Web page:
Newcastle Village- Killadreenan Roundabout- PURE Mile
Newcastle was a military town in Norman times and it was at the centre of many conflicts. It was the main defensive military stronghold and administrative centre for Co. Wicklow east of the mountains.
Features along the Mile include a number of houses including Oaklawn House, Millbrook House, Newcastle House and Oldfort House. This Mile also has a church a graveyard, a school, the remains of an old castle, a motte, a forge, a millrace, a horse mount and a pump.
Oaklawn house is a Georgian farmhouse and its name indicates that there were oak forests in Newcastle. This timber was used in building a castle for Edward 1st at Haverford in SE Wales in 1290. A large sessile oak remains on the front lawn of this house.
Millbrook House was once a dwelling of an agent of Earl Fitzwilliam. It was built on the site of a mill, a mill pond and mill race.
Further up the road on the right hand side there is a ruin of an Elizabethan fortified manor, built on the site of a Norman Castle on a motte (which can be seen on the 6” OSI maps). Remains of the family armorial crests can still be seen on top of the doorway to this manor.
Across the road on the left there is a church and graveyard. The first church was built around 1189 and most of the present church was built in 1788. There are stone box graves, vaults and many graves covered with flat stones and railings around them. The oldest grave fragment is dated 1698. Before gravestones became affordable, graves were marked with a field stone at the head of the grave. Near the church there is a potable water fountain, which is surrounded by rose beds.
Leabeg Lane was the old road to Wicklow as was the road to the left called Church Road. Behind the Church there is a cottage built around 1830. It has a tall pointed door case, diamond panels in the windows, a high-pitched roof and central gable with pierced barge-boarding.
St. Frances School on the left has qualified as a Green School. The Old Rectory is up the road on the left and was built in 1807. The forge was one of two in Newcastle and horses were still being shod there until the 1960’s. This building is marked along with the other features on the Ordnance Survey 6” map at www.osi.ie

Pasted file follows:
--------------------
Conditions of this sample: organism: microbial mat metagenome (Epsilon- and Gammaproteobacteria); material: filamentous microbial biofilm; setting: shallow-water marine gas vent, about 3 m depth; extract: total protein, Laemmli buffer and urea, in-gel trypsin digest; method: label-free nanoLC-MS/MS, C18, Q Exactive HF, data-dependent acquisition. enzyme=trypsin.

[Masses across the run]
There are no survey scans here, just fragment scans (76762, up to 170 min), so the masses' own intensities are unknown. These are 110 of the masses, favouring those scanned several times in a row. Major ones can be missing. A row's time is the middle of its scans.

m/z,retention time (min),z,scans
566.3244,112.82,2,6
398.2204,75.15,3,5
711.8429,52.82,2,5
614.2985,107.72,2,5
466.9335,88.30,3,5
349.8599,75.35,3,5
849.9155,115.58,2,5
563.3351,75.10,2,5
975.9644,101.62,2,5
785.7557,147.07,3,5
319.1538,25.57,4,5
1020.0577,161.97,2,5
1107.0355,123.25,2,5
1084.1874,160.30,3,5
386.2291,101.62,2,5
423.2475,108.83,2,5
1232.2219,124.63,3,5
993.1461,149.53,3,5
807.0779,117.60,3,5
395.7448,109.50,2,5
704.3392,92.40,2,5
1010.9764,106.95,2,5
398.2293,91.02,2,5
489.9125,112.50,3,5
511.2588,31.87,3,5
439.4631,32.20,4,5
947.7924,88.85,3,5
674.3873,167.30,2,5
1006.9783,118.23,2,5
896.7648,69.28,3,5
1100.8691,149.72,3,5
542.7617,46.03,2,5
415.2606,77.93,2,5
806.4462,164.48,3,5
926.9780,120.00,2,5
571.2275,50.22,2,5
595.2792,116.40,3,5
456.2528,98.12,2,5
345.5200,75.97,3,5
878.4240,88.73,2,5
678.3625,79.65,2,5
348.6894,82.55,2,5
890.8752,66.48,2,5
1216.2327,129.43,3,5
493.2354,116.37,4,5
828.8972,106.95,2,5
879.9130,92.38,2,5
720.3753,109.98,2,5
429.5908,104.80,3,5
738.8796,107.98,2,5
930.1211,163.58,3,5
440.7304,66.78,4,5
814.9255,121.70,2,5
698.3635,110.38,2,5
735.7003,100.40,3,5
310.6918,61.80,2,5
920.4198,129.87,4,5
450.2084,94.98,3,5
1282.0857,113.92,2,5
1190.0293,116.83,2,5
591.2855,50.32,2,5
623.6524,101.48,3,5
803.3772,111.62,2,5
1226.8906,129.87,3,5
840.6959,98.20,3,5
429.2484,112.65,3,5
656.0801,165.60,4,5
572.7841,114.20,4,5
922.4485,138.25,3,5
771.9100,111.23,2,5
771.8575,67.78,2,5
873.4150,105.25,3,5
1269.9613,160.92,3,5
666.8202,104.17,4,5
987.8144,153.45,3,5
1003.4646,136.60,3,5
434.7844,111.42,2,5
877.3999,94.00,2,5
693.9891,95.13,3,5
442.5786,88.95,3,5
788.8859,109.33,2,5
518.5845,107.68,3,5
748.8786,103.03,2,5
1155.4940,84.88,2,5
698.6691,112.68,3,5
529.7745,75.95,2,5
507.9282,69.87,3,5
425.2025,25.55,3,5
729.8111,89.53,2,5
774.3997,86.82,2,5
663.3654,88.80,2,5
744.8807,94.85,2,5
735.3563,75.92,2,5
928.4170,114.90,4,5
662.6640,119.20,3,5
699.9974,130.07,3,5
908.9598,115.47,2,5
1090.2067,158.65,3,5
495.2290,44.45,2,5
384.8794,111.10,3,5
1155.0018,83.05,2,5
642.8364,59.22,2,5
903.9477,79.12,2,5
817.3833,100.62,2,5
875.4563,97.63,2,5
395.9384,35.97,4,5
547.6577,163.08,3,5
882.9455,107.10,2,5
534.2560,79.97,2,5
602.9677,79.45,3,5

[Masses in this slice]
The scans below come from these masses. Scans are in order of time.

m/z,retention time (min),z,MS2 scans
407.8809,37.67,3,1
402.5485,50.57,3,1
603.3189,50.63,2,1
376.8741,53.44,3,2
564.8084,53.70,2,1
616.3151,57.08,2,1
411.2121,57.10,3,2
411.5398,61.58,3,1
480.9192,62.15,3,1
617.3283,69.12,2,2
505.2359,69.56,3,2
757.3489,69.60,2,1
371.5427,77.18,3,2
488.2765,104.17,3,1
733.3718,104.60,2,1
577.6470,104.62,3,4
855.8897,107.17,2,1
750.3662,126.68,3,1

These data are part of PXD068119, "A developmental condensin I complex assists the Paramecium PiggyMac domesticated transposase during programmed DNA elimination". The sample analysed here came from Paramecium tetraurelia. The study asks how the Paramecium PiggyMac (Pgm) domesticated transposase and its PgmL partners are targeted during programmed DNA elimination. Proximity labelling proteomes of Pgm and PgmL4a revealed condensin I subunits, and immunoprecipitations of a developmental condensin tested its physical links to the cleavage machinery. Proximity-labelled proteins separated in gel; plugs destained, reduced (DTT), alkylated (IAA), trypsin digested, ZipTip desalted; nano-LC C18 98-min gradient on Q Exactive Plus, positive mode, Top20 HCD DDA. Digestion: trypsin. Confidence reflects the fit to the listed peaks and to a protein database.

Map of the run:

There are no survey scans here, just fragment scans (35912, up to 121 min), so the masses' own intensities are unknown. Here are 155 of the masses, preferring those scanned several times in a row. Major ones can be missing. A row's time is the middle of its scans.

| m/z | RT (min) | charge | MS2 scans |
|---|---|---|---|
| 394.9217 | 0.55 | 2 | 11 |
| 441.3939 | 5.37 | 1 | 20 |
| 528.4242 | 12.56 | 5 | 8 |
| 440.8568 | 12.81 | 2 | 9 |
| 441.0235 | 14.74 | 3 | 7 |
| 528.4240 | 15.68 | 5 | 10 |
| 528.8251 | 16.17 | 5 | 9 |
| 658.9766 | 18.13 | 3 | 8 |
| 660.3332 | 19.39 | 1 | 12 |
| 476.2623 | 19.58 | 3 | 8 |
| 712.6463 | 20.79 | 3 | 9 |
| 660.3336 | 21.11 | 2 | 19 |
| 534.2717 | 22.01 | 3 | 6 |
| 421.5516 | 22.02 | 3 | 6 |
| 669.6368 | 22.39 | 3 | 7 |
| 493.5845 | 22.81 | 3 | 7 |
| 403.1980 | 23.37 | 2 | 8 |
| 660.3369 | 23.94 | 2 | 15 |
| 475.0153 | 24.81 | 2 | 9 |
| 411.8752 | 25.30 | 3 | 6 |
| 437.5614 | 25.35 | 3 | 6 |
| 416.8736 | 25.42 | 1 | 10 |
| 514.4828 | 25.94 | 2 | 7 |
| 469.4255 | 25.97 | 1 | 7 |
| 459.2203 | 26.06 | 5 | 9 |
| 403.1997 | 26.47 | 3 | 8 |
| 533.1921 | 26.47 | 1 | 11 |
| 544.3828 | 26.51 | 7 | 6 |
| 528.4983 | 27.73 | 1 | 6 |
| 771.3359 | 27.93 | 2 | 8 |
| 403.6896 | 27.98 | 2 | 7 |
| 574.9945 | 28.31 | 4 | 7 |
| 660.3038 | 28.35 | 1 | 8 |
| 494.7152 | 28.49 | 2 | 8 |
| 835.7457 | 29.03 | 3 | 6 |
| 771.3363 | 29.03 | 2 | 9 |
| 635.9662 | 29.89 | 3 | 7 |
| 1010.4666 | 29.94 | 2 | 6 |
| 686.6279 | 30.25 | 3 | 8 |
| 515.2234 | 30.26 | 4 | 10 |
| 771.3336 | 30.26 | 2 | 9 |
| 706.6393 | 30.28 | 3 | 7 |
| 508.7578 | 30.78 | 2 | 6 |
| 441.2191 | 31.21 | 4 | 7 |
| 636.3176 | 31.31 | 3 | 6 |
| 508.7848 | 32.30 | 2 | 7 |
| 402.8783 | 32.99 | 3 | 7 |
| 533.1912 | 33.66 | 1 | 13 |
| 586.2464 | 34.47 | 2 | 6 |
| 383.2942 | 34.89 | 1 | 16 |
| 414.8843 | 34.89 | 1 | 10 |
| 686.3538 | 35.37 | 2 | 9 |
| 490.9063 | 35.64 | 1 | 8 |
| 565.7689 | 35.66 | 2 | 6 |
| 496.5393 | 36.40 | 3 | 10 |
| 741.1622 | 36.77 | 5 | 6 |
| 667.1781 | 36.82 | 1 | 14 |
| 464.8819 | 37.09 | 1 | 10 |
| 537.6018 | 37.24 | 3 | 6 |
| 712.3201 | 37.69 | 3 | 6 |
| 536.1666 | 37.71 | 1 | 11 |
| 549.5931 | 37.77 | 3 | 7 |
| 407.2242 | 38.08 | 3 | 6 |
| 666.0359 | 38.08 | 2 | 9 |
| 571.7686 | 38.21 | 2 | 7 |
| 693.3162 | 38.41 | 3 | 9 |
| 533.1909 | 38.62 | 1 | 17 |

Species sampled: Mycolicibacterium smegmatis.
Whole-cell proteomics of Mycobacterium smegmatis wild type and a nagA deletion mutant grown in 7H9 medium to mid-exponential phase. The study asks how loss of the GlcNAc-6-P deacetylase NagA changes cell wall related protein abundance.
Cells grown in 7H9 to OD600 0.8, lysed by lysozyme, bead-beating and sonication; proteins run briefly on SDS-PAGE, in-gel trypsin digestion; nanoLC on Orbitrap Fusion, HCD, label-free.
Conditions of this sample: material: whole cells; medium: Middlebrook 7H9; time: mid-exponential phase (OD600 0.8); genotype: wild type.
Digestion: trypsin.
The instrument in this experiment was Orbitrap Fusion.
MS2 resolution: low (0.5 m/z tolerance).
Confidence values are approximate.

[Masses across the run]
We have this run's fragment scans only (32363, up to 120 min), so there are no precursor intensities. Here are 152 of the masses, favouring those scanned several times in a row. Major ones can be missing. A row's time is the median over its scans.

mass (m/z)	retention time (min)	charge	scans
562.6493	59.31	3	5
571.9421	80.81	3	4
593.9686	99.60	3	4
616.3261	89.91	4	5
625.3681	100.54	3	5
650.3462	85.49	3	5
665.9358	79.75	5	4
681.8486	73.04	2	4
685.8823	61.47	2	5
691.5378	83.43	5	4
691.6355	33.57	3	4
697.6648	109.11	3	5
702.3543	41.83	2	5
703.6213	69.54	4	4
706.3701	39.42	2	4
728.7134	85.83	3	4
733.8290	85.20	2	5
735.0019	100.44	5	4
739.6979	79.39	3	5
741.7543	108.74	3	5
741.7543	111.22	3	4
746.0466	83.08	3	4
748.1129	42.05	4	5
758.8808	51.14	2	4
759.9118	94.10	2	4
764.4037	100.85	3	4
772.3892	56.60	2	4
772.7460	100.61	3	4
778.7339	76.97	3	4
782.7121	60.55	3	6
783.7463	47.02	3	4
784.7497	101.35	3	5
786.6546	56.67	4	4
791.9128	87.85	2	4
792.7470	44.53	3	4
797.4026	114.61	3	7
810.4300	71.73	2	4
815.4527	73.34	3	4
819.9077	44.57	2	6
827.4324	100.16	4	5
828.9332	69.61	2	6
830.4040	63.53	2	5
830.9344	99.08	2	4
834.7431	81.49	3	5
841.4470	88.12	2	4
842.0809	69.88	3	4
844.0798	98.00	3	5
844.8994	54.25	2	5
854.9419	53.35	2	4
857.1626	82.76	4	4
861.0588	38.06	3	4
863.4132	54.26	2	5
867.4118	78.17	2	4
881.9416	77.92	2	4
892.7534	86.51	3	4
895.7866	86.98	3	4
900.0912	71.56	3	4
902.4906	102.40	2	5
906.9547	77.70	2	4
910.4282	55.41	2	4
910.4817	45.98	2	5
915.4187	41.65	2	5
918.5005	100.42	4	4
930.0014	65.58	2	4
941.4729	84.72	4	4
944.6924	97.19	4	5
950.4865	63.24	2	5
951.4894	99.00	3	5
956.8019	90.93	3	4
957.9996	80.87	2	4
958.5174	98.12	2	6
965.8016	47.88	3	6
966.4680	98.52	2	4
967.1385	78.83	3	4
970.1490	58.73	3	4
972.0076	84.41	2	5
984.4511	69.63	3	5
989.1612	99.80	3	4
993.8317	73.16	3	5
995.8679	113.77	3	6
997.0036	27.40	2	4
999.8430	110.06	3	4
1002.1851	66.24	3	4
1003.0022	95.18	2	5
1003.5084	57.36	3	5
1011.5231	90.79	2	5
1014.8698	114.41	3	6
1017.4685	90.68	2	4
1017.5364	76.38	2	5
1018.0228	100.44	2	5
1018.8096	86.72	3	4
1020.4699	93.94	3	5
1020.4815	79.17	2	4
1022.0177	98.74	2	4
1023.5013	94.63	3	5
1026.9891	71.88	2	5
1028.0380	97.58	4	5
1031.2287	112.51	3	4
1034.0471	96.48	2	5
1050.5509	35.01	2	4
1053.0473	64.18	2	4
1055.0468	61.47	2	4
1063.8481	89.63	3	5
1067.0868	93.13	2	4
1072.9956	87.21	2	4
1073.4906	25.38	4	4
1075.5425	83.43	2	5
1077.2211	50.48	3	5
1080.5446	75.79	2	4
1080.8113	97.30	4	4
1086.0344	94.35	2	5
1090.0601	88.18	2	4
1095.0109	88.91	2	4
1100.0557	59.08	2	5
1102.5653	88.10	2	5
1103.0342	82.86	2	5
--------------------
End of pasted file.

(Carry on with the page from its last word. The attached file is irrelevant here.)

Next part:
Some extracts from Canon Robert Jennings book entitled Newcastle Down The Years:
The horse mount mentioned in the parish records of 1745 has been located and re-instated against the church wall. A plaque has been put in horse mount in memory of William Norse, who was the last person to drive his mother to school in a pony and trap.
Grape shot from the cannons, which were mounted on the castle walls, is still to be found quite frequently in the ditches and mounds around the castle.
Many remains of historical sites have been found or excavated around the Newcastle area:
When the road was being widened between the Castle and the Churchyard, the remains of two burnt walls could be seen and extensive stone filling beside the surrounding moat.
When a Par 3 Golf course was being constructed there was a discovery:
A horizontal mill dating from 744AD lies below the 13th Green of the Glen Mill Golf Course.
This Mile has a mixture of rural hedgerows and garden hedges. Trees include oaks and a redwood.
The work undertaken for the Pure Mile project is outlined in the diary of the work, which was kept by Pat Carey of the residents association.
Newcastle received the Pure Mile Best Built Heritage Award for 2010/2011.